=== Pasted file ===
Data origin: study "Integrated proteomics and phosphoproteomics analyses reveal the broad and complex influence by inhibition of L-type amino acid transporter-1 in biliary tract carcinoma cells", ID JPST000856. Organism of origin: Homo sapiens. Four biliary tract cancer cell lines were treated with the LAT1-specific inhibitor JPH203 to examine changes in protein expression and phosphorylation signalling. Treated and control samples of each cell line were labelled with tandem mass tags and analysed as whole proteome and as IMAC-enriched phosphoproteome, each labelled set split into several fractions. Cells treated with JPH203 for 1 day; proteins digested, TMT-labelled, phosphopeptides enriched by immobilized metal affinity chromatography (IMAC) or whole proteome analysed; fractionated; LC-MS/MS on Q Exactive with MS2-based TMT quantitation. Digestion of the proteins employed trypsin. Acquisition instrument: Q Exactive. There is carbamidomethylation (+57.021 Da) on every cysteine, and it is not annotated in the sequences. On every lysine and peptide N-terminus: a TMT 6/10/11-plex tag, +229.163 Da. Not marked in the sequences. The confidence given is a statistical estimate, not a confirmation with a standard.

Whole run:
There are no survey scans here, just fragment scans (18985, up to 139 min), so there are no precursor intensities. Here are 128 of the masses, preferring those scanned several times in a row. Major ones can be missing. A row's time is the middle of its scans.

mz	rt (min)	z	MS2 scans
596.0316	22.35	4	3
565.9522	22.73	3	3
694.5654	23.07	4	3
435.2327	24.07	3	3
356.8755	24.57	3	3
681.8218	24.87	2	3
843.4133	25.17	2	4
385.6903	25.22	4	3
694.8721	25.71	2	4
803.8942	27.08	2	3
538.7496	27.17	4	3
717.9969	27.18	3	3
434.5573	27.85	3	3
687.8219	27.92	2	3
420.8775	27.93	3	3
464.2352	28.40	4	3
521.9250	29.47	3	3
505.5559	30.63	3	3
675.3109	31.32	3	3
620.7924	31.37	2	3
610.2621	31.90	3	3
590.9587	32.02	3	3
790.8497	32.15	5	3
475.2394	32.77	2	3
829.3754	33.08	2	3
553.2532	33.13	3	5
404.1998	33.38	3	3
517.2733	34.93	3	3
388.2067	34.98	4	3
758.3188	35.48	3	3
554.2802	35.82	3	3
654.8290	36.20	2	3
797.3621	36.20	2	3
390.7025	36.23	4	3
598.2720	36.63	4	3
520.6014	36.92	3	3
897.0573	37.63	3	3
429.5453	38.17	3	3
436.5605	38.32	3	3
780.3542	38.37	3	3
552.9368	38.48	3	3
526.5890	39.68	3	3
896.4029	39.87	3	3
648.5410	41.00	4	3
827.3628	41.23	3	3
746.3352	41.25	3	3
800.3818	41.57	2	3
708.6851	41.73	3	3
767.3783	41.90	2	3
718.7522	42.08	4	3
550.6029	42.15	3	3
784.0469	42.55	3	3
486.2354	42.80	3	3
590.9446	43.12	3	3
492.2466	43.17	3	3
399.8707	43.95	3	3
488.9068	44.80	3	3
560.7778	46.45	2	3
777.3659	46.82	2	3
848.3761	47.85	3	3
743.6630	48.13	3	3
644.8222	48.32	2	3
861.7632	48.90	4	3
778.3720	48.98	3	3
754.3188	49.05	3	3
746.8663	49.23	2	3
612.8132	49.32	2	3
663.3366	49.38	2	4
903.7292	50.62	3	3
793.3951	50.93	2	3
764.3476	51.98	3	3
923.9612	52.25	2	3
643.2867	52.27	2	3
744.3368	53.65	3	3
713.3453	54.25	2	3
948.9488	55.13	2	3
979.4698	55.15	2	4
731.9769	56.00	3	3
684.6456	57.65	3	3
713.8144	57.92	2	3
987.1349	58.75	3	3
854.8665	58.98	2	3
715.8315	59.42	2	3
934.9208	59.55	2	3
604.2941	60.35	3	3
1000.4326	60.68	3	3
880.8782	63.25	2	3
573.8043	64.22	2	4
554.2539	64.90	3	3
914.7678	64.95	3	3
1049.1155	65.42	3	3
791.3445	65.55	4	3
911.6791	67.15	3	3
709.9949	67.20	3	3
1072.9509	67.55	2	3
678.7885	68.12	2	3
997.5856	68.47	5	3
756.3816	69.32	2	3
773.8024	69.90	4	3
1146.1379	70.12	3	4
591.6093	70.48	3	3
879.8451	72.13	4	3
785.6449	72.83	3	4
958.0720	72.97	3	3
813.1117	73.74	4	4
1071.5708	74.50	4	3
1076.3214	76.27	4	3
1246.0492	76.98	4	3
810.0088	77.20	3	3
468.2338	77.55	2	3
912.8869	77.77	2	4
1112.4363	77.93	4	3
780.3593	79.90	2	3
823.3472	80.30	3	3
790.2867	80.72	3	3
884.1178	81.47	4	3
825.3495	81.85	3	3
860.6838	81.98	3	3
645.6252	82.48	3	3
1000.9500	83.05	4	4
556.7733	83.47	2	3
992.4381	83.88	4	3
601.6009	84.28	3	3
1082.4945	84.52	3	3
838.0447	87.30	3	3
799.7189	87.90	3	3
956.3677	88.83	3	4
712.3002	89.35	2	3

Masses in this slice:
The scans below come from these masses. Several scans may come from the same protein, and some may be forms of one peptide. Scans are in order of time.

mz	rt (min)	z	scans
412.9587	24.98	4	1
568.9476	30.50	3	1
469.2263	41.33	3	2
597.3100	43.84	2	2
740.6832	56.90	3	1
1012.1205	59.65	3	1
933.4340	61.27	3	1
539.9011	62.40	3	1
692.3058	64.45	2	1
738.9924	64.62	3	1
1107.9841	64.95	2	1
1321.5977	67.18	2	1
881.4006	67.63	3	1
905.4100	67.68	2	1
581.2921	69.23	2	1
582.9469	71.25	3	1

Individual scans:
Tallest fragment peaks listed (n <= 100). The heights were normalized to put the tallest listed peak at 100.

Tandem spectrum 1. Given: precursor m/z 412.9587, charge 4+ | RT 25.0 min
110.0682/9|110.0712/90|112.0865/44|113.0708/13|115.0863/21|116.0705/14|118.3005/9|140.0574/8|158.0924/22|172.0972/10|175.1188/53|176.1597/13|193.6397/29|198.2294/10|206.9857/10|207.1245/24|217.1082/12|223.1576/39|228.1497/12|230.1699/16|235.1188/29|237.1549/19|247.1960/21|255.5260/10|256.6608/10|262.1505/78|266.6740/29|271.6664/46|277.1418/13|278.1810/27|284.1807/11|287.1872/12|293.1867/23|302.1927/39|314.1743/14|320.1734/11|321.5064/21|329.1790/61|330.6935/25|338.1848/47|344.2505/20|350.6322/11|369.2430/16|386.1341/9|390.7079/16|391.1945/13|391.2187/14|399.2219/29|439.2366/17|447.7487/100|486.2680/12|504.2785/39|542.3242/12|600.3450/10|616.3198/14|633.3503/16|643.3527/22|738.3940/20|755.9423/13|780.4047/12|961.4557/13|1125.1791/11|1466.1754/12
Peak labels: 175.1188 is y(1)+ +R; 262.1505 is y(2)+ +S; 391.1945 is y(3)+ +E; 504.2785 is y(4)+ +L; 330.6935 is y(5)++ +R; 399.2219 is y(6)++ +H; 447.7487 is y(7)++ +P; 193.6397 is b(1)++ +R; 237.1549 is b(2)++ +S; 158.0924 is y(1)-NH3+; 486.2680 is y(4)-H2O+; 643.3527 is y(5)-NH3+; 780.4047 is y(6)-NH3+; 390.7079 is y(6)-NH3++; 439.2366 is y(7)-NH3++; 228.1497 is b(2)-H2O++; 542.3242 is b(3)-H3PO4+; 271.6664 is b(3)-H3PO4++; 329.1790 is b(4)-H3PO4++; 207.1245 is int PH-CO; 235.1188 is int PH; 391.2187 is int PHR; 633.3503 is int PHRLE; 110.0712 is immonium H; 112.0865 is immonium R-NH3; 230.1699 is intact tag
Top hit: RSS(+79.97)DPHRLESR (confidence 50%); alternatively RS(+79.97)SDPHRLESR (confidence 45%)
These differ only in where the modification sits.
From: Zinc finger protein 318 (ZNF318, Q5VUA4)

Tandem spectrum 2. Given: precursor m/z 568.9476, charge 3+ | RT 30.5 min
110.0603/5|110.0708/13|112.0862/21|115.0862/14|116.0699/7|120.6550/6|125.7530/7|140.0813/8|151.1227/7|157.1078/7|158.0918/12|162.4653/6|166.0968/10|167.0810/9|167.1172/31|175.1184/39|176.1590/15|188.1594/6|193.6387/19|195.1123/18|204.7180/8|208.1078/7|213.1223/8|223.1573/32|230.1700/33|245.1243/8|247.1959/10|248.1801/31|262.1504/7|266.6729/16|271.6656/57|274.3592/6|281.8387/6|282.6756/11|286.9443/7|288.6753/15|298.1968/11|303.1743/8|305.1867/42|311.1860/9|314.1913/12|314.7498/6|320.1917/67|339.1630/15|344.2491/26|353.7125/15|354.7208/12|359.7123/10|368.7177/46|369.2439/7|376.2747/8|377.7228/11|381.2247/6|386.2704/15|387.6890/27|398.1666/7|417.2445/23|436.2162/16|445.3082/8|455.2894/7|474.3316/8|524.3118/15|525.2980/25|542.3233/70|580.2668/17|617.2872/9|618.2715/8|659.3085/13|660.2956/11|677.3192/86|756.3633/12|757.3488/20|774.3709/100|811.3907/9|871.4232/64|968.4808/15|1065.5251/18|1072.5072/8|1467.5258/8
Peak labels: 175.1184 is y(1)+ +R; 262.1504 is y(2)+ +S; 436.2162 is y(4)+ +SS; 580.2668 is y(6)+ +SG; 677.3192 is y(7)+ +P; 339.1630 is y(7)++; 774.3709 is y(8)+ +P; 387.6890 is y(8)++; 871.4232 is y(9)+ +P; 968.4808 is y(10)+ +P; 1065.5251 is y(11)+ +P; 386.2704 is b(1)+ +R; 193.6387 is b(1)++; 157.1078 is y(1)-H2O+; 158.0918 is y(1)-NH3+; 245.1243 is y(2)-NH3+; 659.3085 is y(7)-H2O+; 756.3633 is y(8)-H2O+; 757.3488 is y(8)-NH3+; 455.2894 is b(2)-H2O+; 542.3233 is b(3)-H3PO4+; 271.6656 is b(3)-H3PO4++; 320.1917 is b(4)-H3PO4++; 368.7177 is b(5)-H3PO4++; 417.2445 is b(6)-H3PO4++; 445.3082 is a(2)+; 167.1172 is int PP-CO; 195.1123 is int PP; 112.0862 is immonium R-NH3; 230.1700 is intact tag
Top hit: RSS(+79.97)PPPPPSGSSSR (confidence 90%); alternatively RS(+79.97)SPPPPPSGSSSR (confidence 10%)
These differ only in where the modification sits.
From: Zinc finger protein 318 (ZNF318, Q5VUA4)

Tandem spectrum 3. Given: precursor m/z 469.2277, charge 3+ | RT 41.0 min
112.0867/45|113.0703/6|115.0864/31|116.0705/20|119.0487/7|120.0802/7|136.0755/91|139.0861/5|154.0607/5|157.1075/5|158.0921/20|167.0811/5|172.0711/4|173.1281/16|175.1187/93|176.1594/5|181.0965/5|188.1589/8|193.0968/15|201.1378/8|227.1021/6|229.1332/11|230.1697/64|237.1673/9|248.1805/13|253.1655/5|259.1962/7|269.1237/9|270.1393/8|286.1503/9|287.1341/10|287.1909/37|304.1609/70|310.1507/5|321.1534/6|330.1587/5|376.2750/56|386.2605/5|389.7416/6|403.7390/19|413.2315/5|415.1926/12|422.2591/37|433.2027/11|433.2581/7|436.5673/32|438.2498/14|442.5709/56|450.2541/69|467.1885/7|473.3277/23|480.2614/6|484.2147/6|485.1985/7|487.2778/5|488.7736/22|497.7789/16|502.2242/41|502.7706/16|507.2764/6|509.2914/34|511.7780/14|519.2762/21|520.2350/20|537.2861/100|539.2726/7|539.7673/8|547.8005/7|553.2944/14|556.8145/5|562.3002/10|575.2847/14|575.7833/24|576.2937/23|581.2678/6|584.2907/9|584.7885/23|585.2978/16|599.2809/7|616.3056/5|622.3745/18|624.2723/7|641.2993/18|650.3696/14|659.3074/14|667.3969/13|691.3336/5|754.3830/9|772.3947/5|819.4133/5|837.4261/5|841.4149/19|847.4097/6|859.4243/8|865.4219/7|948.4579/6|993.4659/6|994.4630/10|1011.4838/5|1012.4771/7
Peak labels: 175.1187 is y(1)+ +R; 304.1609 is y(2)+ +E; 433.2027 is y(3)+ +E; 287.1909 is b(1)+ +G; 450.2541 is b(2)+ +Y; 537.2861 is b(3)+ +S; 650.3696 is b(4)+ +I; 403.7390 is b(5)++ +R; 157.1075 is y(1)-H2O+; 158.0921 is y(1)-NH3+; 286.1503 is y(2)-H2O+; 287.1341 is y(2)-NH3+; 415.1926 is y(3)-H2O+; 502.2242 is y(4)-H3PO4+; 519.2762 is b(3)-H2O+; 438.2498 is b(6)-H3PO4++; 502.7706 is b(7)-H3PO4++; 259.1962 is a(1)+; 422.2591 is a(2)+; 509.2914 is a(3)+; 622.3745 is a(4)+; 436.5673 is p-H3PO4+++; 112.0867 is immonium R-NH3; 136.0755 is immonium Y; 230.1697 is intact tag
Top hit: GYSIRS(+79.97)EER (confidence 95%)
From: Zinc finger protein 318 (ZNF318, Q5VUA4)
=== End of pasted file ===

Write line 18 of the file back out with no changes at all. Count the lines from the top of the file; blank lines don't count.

687.8219	27.92	2	3